I read with interest the notice in the office newsletter about a vacancy. I hadn’t been promoted in years. Although I already had a great job where I was chained to a computer and forced to drink black coffee all day, my career had stagnated. I could work in my sleep, and very often did, in spite of the stimulation. It was time for a change.
I could hardly contain myself until I could set up an interview. I called and made an appointment with someone named Barbie who had been there only a year and had already being promoted to management. She was sure it had nothing to do with her being related to the CEO.
I visualized myself in my new cubical, doing important tasks on the computer, handling business efficiently, watering my plants, and all at a much higher salary. I was beginning to get enthusiastic about how I was going to spend all that extra money.
I got out the old resume and padded it shamelessly to make my current job sound responsible. I wanted to make an impression, a very good impression. I typed it up and dreamed about how great this new job was going to be as I watched it print.
I figured I needed the perfect outfit to wear for the big day. Somehow I had a feeling that Barbie didn’t come to work in a gray flannel suit. I finally decided to buy something new, a navy blue dress in the new longer length that was stylish but businesslike. They call it “dressing for success.” It maxed out my credit card, but I figured no sacrifice was too great when it came to advancing my career.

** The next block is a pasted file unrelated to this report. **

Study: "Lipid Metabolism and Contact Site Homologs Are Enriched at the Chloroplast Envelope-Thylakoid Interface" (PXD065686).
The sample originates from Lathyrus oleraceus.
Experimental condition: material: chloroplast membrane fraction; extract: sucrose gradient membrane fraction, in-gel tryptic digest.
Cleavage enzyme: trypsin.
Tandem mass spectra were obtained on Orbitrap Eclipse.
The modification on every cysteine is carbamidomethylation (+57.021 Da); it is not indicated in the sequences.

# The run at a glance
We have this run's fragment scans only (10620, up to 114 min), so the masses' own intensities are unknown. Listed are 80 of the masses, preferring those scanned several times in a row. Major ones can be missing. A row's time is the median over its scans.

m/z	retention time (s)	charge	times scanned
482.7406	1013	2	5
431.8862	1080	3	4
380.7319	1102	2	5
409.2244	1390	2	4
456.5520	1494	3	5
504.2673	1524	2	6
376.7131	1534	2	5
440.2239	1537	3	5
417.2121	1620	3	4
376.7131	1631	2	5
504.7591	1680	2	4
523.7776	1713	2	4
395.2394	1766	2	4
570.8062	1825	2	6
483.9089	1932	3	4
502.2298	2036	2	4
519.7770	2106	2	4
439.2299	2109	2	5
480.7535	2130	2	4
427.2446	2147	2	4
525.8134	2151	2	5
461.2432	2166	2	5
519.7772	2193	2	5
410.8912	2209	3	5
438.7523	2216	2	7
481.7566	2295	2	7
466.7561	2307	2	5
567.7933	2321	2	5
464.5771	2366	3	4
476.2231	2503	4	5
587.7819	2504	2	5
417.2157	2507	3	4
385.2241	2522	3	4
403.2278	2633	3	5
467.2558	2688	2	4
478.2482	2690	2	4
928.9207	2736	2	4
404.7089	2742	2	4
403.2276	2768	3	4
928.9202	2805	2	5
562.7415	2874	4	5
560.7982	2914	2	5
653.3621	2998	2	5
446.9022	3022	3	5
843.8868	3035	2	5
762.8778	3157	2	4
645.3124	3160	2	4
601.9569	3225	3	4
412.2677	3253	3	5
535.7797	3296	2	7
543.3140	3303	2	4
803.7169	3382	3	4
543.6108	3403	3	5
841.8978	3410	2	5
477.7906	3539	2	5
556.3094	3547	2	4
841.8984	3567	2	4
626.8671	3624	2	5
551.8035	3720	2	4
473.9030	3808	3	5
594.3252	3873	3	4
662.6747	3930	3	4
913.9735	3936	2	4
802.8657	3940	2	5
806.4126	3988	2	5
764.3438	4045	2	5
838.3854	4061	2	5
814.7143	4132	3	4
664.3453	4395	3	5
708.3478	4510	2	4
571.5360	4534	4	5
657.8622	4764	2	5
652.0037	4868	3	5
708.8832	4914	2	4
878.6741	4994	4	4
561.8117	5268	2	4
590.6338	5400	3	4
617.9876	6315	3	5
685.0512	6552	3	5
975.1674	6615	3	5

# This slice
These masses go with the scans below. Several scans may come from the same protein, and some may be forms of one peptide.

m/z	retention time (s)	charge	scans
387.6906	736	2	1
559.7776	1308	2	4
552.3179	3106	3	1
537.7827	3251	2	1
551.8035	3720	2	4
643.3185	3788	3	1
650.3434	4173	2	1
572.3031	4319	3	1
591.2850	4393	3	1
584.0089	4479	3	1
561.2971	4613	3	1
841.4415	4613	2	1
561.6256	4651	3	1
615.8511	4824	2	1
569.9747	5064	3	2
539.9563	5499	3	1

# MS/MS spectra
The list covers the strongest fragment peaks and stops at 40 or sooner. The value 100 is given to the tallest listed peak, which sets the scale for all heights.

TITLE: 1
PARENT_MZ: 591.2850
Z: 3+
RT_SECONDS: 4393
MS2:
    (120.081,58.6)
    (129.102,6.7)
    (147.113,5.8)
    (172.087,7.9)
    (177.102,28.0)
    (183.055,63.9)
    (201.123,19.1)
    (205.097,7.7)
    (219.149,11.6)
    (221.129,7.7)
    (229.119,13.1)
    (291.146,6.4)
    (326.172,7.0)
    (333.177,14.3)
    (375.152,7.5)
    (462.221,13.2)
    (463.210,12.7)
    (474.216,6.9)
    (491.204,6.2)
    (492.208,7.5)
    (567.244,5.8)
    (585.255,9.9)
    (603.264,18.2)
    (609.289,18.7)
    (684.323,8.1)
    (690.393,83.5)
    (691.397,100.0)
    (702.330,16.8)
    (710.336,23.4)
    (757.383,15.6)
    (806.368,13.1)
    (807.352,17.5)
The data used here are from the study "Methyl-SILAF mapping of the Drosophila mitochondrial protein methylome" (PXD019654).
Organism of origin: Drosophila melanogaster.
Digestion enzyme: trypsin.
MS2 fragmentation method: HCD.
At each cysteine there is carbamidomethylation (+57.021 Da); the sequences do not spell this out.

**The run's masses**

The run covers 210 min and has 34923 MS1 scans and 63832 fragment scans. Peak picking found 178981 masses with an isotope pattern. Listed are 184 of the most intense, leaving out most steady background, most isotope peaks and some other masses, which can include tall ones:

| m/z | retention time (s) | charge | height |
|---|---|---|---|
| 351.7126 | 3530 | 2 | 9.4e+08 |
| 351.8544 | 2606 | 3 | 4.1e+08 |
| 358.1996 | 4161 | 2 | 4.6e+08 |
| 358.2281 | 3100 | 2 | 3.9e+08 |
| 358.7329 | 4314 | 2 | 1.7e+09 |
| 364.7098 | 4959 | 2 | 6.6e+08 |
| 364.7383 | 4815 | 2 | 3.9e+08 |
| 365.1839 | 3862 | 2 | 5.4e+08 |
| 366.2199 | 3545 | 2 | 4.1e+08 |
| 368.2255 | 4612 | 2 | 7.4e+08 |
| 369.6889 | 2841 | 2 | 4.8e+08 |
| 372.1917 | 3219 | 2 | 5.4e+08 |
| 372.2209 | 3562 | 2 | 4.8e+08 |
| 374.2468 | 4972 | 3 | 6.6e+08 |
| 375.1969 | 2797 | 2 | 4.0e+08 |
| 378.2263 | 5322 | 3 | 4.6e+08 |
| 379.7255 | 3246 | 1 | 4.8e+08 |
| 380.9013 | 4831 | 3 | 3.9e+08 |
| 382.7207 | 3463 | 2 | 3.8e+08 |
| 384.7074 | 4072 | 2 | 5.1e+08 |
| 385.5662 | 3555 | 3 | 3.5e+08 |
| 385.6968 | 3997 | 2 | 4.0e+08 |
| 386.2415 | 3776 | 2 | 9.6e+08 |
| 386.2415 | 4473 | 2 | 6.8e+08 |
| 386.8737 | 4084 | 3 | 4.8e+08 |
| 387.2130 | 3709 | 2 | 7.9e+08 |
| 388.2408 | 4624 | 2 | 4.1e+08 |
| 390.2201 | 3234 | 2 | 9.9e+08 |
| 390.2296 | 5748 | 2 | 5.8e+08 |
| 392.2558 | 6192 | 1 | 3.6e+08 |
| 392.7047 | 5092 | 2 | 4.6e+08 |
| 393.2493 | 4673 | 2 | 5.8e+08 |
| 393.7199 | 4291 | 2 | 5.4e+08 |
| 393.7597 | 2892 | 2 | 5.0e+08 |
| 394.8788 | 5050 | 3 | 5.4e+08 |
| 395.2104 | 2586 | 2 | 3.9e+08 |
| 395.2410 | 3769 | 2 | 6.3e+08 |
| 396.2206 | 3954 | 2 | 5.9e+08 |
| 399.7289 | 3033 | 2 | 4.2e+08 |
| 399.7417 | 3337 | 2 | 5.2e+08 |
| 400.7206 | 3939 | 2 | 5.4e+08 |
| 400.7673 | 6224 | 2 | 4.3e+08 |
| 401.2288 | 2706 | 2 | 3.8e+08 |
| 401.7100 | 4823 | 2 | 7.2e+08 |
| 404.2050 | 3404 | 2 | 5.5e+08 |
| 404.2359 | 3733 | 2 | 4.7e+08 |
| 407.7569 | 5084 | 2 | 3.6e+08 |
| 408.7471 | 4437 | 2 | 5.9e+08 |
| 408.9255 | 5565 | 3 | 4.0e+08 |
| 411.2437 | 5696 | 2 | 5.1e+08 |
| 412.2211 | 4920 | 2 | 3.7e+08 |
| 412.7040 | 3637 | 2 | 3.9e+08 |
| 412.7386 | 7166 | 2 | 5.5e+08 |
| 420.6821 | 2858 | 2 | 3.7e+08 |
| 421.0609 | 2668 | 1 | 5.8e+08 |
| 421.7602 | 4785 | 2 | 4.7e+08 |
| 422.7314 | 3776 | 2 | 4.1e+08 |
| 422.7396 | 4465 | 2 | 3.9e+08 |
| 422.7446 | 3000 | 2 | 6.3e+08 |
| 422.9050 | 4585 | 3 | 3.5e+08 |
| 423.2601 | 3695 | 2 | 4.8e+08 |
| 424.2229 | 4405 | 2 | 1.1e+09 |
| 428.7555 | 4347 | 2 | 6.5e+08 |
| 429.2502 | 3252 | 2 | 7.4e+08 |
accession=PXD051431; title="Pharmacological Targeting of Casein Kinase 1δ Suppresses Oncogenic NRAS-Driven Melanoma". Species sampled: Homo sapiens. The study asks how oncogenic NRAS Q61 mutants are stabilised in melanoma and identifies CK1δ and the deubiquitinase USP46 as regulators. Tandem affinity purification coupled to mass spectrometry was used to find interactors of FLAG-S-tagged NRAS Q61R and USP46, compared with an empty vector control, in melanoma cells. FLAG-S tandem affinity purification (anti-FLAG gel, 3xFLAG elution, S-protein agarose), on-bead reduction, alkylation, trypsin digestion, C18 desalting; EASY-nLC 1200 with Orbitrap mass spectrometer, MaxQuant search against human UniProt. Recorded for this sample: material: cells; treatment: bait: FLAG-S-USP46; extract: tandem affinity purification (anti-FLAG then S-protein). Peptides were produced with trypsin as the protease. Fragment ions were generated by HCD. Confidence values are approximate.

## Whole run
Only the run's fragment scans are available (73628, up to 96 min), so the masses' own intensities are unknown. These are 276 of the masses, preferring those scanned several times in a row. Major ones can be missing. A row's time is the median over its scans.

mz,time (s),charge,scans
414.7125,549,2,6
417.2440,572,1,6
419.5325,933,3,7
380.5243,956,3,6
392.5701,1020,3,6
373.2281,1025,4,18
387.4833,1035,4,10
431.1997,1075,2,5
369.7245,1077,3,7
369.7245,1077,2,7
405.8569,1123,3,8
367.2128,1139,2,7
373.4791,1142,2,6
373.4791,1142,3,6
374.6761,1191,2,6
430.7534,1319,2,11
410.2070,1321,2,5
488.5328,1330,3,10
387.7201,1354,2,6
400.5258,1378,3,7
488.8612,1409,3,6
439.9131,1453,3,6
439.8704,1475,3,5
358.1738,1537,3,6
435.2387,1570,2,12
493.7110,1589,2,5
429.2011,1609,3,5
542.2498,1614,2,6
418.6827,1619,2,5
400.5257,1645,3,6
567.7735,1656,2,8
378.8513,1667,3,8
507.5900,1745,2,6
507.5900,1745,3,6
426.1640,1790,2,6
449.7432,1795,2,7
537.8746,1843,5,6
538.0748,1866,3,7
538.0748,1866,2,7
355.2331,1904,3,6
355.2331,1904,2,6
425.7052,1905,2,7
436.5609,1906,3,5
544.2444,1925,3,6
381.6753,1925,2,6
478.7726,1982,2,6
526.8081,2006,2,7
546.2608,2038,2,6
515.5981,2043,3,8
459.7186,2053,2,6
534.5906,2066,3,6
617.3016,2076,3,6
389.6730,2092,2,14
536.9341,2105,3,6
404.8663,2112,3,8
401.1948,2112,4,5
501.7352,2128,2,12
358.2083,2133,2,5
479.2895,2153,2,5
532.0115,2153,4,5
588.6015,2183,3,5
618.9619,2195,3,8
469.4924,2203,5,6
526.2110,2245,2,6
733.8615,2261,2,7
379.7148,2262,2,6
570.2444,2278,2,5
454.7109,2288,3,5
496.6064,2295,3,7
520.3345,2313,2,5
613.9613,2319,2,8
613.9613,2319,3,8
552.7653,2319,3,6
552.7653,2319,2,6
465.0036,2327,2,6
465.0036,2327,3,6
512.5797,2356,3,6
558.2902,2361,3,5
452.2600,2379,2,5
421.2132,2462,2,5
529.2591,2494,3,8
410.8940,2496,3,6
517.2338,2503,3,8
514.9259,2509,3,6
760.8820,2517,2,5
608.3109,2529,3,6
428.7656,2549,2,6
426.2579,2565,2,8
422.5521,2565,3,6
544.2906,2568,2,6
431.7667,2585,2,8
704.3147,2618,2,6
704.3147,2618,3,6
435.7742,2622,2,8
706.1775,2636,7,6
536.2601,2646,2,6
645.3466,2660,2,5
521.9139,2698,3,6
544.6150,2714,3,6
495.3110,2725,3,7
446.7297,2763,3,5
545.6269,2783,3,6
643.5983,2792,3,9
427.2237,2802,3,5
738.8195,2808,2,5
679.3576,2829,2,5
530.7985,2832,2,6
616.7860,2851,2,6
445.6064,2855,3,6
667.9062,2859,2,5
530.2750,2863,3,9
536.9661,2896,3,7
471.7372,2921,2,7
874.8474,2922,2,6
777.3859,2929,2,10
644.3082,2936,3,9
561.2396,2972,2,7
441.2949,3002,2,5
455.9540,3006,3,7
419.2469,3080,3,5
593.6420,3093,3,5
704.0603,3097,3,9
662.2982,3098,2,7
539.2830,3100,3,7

It took me most of the day, but I tried to think of possible questions that they might ask and possible answers I might give to emphasize my impressive profession qualities without giving away any of my shortcomings. No need to mention the computer files I once accidentally deleted or the time I burned popcorn in the office microwave, I decided.
I rehearsed a few answers in front of the mirror, which was hard because being a female, I had to keep stopping to fix my hair. By the time the big day came, I was pretty nervous. I dropped the toothpaste in the toilet and nearly stabbed myself in the eye with mascara. By the time I finished, however, my hair was perfect, my makeup tasteful, and I had on plenty of deodorant.
It took two motivational tapes to get me out the door, but I finally felt ready. I showed up right on time, not too early and certainly not too late. I clenched my teeth and smiled, trying not to be irritated at being kept waiting while Barbie made an appointment for her hair, nails and aerobic class.
At last I was ushered in. The interviewer began to drill me with the expectations of the new job and asked none of the questions that I had rehearsed. I maintained eye contact and tried hard not to faint until perhaps later when no one was watching. I wondered how long it would take my resume to be filed in the paper shredder after I left. When it was finished, I shook her hand and thanked her for her time, feeling as if the IRS had audited me.
Back at my old office, I lacked the strength to use my computer mouse, so I simply stared at the screen saver all afternoon, wondering why I had never noticed all the pretty colors before. Well, if I don’t get the job at least I will know why. The CEO probably had another relative.
My greatest fear, however, was not that I might NOT get the job, but that they might actually offer it to me.